This volume investigates to what extent existing approaches to pragmatics
and discourse shed light on how the form of a text creates stylistic
effects. Taking a cross-cultural perspective, this book focuses on five key
stylistic features of writing - paragraph structure, length and
construction of sentences, organisation of information in sentences,
relative formality of vocabulary, amount of nominalisation - widely seen as
partly responsible for the different impressions created by academic
writing in English and Italian. The author develops a theoretical framework
for the investigation of intuitions about stylistic differences from a
contrastive point of view. To this end, the book gives an overview of
recent scholarly approaches to writing and reading, genre studies,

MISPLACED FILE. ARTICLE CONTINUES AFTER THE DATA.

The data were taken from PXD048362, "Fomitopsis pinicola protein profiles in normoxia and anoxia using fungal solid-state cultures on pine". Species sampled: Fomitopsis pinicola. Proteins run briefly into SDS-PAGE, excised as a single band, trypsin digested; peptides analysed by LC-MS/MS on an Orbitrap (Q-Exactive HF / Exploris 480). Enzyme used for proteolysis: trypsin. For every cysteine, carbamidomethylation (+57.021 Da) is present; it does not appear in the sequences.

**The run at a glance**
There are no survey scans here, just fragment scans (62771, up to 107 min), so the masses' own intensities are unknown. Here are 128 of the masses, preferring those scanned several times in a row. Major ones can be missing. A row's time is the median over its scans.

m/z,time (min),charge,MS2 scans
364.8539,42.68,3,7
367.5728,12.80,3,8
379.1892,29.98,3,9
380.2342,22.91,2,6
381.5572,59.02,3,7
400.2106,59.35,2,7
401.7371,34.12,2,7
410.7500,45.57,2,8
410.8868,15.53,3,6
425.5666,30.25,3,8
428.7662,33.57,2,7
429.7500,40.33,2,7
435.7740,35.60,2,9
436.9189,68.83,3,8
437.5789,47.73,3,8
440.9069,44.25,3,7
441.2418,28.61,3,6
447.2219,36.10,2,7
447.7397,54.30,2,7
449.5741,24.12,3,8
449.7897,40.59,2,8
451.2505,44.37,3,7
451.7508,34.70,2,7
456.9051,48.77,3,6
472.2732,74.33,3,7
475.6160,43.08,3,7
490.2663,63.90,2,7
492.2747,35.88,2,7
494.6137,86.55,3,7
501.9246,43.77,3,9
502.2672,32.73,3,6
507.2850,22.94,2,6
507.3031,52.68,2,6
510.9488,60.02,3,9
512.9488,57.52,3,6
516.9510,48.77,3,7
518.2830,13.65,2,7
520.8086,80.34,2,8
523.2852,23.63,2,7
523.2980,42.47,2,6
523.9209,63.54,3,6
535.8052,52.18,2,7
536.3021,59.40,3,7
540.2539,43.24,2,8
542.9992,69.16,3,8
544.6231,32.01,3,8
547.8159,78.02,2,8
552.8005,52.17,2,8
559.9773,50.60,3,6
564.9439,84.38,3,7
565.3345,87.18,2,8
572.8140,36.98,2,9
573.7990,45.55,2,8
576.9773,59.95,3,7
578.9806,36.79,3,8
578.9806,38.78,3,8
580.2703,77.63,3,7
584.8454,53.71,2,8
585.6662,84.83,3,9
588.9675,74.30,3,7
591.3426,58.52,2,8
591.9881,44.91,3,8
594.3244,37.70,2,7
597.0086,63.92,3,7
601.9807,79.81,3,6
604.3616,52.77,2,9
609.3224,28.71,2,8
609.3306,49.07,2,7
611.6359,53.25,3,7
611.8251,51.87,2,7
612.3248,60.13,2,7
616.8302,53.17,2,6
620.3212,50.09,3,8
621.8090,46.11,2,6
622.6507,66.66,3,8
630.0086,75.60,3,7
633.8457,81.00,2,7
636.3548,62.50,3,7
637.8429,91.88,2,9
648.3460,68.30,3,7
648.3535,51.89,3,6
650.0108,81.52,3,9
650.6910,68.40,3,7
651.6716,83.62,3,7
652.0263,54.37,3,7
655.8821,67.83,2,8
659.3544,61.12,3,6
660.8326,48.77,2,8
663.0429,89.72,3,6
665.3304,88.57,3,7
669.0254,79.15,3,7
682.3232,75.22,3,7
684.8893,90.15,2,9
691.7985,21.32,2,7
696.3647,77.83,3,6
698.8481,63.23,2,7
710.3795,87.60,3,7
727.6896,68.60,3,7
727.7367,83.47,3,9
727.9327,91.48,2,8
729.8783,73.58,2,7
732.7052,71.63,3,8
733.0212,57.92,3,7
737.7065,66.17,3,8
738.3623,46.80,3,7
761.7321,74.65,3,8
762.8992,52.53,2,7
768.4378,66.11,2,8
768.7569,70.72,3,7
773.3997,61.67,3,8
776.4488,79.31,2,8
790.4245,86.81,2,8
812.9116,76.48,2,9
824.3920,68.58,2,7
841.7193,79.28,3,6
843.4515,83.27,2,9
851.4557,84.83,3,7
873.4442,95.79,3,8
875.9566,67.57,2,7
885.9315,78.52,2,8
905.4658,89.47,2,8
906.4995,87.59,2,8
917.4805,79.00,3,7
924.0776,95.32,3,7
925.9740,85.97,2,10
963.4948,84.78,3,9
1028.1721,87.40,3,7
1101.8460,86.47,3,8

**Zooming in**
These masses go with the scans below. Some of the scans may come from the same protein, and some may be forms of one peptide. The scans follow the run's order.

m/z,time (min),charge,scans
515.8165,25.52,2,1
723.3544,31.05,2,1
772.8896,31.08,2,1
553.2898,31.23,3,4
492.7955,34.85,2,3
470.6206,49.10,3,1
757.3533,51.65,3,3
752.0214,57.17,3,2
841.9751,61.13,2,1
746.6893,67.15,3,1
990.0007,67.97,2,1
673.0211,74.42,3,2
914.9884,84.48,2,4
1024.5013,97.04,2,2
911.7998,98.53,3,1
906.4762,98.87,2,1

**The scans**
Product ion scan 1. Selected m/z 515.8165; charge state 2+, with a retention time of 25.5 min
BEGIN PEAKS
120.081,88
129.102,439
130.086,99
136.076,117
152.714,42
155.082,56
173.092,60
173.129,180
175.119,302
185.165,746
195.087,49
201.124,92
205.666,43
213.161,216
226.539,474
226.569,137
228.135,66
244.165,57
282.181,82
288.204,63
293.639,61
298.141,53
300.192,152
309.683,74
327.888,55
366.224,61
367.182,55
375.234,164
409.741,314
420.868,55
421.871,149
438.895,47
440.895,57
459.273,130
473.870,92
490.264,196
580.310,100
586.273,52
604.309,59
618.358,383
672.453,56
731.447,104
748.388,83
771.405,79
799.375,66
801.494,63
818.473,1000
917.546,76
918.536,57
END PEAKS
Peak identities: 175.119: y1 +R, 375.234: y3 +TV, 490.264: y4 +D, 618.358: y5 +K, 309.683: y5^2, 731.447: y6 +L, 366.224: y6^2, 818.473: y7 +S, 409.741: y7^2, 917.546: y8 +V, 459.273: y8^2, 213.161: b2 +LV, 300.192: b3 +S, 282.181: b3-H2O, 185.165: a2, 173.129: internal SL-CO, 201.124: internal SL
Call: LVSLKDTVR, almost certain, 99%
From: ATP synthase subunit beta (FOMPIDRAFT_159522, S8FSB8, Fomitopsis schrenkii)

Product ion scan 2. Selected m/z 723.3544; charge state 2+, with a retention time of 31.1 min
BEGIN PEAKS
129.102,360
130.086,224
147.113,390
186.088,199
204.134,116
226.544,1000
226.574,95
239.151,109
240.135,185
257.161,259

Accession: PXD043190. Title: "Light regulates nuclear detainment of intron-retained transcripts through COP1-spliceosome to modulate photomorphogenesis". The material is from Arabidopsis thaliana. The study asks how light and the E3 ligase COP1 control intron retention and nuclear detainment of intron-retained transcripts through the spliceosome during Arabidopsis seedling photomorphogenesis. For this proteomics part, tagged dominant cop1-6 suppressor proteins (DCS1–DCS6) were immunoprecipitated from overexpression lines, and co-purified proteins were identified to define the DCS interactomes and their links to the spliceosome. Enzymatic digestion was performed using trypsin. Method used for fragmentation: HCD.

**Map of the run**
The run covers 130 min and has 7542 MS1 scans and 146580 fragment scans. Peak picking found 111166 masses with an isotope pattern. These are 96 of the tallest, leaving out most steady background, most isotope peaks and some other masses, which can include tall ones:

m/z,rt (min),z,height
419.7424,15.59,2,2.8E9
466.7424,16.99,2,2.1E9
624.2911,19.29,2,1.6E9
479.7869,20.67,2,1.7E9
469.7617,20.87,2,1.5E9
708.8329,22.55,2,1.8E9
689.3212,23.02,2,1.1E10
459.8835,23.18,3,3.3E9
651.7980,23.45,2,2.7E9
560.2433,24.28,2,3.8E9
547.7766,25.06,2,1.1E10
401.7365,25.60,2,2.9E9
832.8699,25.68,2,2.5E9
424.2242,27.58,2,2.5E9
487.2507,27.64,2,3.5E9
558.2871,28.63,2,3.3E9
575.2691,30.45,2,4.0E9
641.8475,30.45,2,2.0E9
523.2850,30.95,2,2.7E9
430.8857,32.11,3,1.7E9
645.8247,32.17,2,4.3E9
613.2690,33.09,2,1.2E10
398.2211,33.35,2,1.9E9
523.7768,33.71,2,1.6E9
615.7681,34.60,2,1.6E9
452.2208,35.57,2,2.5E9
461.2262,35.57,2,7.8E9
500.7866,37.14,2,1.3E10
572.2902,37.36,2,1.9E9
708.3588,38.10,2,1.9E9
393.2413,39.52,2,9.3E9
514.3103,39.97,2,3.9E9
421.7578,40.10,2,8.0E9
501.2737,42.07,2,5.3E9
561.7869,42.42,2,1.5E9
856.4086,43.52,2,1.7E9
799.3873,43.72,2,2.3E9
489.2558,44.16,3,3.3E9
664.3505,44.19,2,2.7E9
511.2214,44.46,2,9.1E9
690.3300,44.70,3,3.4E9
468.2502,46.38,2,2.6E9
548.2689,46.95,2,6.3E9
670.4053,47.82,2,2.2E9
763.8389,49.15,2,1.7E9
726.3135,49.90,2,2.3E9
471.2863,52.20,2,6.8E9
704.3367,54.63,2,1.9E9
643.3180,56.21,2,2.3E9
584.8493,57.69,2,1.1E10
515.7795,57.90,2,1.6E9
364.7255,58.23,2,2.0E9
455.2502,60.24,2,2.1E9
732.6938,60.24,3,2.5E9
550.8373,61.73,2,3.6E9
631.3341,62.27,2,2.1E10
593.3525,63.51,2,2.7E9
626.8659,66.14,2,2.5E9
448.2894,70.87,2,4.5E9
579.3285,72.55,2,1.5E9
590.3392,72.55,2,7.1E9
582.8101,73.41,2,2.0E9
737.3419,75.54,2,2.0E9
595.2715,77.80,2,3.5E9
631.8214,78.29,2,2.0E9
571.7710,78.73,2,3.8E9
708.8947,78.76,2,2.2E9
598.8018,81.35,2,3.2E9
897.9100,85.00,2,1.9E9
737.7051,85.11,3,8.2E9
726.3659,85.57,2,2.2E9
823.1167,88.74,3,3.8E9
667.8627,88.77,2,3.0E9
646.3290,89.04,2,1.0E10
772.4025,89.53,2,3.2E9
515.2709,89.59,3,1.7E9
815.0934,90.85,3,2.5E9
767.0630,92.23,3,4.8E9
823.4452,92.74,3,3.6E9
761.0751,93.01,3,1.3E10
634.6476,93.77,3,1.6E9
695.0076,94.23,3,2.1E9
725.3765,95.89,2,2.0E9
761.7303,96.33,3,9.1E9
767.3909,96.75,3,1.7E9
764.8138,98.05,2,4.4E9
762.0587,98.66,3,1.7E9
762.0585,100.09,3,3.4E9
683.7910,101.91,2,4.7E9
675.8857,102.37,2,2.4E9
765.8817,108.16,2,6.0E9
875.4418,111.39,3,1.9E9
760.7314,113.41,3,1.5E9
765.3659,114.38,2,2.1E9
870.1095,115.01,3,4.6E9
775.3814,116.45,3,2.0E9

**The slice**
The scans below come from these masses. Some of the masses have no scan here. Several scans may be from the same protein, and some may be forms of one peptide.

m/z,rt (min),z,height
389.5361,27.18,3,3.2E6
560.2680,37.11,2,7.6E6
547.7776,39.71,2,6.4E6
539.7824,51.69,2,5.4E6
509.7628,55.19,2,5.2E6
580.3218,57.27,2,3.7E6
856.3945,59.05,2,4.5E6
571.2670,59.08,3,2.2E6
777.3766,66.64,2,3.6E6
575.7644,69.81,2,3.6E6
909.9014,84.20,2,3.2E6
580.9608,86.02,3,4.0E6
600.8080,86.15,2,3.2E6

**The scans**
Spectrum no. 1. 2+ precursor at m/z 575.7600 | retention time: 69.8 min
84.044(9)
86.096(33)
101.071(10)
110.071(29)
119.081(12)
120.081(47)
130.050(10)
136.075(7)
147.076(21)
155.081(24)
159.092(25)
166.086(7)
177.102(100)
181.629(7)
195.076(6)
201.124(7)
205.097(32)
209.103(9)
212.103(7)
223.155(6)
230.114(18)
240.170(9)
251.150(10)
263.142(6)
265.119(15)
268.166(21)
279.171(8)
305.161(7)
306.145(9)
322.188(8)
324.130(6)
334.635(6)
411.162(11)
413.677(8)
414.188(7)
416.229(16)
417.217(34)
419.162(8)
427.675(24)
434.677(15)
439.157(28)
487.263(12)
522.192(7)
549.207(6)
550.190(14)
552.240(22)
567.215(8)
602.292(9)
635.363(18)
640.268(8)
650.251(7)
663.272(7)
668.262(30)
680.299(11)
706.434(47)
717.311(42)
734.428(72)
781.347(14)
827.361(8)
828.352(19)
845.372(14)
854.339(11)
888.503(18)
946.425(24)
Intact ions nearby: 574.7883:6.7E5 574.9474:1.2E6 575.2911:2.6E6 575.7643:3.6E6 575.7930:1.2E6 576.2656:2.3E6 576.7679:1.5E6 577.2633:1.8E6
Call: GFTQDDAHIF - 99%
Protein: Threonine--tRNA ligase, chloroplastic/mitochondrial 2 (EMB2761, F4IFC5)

contrastive rhetoric and the notions of style and stylistics, together with
an assessment of several individual approaches.
- Five areas of cross-cultural variation
- Conceptualisations of academic writing
- Style manuals: What can they tell us?
- Four frameworks and approaches: What can they tell us?
- Relevance theory: Comprehension and style
- Relevance theory: What insights can it give us?
The Author: Nicola T. Owtram is head of the Language Centre at the European
University Institute in Florence, where she teaches English for Academic
Purposes. She holds a Ph.D. in Linguistics from University College, London.
Her research interests lie in the fields of academic writing, comparative
stylistics, and cognitive pragmatics.